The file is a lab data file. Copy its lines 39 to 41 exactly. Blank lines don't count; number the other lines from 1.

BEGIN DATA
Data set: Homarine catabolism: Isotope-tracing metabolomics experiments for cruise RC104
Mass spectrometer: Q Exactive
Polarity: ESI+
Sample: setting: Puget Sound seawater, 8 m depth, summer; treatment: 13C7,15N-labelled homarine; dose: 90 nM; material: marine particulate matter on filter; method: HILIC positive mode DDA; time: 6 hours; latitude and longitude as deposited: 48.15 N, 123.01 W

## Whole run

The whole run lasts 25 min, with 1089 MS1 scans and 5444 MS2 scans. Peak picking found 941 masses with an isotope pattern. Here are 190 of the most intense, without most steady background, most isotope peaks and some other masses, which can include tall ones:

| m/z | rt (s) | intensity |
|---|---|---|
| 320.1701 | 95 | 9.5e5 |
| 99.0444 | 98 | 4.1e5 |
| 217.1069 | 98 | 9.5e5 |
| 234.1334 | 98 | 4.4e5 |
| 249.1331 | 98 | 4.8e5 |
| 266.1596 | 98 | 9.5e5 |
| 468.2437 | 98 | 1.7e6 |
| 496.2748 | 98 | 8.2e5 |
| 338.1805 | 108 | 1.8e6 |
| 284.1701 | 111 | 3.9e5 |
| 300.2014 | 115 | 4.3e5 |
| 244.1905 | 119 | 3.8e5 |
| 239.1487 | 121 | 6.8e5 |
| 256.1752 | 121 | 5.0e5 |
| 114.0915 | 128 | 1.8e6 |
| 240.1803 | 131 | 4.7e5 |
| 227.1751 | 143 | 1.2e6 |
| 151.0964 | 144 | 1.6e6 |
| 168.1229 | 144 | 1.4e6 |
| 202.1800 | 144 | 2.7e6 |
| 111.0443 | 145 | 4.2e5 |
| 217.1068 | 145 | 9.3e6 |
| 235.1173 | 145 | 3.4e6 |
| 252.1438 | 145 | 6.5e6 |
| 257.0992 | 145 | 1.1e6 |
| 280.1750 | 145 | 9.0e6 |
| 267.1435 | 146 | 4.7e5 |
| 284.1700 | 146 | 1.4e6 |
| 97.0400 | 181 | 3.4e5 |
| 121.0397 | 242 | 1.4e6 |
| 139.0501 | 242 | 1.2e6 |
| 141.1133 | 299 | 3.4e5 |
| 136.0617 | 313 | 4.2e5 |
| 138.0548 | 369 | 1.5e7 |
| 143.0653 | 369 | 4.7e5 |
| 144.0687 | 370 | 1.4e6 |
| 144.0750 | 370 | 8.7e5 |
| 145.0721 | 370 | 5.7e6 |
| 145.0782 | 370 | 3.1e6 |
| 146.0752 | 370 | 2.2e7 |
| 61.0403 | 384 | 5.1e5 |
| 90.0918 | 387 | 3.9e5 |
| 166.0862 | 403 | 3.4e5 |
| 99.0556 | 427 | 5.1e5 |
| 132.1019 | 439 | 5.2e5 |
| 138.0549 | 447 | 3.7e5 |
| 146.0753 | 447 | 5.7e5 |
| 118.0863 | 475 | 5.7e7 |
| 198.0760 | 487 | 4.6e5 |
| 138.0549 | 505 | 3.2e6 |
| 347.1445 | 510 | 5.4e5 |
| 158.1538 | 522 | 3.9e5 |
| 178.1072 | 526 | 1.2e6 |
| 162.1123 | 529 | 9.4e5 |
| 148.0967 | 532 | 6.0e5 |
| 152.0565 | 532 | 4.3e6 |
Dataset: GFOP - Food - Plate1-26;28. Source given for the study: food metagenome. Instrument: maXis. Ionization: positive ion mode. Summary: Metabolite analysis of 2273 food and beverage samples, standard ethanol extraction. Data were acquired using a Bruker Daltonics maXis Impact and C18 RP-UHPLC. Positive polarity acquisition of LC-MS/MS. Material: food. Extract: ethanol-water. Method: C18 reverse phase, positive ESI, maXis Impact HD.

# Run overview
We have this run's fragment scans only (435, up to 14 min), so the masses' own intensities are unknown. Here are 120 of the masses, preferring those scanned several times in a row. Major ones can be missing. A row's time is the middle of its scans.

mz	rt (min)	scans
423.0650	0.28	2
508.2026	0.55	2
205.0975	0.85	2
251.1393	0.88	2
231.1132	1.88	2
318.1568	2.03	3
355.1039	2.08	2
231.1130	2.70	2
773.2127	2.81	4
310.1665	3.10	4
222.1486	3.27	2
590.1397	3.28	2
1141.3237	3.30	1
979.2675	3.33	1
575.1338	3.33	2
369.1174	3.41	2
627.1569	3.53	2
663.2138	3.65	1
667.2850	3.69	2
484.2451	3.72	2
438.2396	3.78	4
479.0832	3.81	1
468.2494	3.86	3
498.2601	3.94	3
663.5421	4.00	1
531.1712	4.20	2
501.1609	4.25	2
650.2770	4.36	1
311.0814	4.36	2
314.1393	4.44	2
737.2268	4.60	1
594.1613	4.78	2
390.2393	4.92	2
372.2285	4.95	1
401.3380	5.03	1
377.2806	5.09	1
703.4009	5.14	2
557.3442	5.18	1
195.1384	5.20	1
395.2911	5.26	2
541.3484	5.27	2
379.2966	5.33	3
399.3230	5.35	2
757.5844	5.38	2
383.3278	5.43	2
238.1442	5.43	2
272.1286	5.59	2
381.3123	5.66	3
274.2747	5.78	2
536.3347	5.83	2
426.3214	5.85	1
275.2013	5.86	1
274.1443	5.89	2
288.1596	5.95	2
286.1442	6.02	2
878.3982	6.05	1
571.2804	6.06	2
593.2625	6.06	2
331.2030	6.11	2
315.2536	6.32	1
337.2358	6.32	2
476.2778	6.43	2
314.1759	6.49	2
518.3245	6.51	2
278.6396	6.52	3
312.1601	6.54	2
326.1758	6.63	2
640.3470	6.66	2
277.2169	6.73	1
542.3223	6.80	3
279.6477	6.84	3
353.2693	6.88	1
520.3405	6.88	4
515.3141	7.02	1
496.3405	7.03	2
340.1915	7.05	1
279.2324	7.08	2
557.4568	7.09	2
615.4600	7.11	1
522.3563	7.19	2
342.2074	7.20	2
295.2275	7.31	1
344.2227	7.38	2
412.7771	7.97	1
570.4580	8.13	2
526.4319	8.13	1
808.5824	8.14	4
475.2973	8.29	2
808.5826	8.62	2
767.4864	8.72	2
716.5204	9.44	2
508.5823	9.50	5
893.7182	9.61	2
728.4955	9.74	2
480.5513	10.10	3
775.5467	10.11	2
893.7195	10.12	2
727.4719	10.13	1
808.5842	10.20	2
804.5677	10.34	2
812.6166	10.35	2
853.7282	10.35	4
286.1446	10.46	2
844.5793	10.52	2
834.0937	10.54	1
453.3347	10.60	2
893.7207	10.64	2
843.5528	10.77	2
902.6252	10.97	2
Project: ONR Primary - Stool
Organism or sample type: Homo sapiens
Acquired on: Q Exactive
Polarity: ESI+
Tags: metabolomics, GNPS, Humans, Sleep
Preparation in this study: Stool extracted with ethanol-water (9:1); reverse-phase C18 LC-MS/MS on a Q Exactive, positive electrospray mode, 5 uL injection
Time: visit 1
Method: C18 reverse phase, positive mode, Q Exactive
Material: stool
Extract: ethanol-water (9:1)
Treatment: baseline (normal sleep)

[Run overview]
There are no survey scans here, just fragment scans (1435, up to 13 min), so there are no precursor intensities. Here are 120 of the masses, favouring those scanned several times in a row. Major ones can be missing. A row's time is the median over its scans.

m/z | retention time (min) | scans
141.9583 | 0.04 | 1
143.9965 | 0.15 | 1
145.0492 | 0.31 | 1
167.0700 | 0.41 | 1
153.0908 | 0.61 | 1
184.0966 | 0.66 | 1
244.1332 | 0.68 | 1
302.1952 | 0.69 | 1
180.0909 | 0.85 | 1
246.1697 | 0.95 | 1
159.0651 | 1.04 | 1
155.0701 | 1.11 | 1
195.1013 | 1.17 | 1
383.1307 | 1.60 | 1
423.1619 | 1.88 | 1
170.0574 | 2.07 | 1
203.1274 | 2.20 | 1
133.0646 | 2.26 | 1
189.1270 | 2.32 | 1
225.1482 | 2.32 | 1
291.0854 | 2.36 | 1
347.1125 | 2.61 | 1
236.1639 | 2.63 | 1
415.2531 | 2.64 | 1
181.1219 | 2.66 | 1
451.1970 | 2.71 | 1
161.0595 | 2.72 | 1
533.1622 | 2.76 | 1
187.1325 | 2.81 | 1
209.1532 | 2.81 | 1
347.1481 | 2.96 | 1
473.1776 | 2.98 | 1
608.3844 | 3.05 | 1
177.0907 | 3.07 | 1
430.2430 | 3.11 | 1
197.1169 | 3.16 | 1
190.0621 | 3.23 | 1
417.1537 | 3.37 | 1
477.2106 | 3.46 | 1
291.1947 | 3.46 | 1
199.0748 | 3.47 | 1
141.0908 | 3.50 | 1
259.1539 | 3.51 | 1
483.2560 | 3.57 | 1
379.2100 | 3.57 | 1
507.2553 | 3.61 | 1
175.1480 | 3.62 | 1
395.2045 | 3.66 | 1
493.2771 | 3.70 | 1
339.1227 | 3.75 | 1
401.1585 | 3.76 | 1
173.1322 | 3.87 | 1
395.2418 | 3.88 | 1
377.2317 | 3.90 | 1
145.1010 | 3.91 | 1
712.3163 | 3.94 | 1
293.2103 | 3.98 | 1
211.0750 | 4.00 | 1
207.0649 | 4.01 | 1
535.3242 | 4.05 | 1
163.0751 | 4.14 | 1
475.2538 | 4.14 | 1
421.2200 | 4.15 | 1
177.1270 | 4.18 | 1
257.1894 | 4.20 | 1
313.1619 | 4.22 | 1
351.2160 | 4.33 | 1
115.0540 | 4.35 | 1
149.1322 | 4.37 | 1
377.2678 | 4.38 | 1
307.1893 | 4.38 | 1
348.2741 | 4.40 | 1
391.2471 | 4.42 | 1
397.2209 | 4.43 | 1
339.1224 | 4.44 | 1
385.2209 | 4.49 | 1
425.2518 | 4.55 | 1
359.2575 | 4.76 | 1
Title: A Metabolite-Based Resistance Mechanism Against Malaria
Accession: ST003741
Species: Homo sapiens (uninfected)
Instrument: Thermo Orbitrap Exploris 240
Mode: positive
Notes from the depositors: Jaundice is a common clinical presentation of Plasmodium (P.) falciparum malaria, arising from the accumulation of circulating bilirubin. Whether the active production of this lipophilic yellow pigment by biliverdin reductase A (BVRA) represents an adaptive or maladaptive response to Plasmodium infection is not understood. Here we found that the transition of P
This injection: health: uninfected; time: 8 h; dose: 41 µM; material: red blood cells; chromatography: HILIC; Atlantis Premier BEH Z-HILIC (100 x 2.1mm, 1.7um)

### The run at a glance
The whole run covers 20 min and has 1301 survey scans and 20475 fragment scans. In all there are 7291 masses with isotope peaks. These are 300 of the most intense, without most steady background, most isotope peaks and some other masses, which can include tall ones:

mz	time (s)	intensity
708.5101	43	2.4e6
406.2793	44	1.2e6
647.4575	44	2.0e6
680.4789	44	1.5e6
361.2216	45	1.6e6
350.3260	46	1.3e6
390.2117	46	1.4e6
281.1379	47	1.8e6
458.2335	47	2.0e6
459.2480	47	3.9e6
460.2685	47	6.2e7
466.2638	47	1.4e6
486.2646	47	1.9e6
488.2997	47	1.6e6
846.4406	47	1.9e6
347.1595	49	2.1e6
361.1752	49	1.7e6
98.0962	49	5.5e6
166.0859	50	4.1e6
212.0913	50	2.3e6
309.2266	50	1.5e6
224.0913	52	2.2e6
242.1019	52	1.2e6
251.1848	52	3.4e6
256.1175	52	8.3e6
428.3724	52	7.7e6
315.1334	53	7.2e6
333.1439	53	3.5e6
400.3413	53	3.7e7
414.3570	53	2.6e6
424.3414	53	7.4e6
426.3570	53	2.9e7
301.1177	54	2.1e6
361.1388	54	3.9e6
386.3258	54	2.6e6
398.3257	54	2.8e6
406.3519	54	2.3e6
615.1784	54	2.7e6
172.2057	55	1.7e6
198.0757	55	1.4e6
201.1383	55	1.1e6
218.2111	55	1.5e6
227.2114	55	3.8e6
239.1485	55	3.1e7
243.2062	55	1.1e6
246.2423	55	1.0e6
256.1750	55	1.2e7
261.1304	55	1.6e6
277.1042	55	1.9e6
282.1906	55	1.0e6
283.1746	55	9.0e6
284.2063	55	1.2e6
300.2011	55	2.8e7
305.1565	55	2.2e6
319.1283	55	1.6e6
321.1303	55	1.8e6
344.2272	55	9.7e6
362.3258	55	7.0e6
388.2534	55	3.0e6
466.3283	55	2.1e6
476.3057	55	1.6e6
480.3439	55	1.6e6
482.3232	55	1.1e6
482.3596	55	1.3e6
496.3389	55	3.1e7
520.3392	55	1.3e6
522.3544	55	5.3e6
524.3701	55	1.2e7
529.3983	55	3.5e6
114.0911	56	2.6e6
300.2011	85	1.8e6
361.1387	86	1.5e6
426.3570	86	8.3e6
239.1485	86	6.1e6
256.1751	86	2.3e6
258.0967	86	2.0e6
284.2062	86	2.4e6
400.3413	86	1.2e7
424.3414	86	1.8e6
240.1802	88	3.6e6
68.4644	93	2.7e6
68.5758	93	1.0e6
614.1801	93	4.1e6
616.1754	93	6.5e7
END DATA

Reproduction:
| 139.0501 | 242 | 1.2e6 |
| 141.1133 | 299 | 3.4e5 |
| 136.0617 | 313 | 4.2e5 |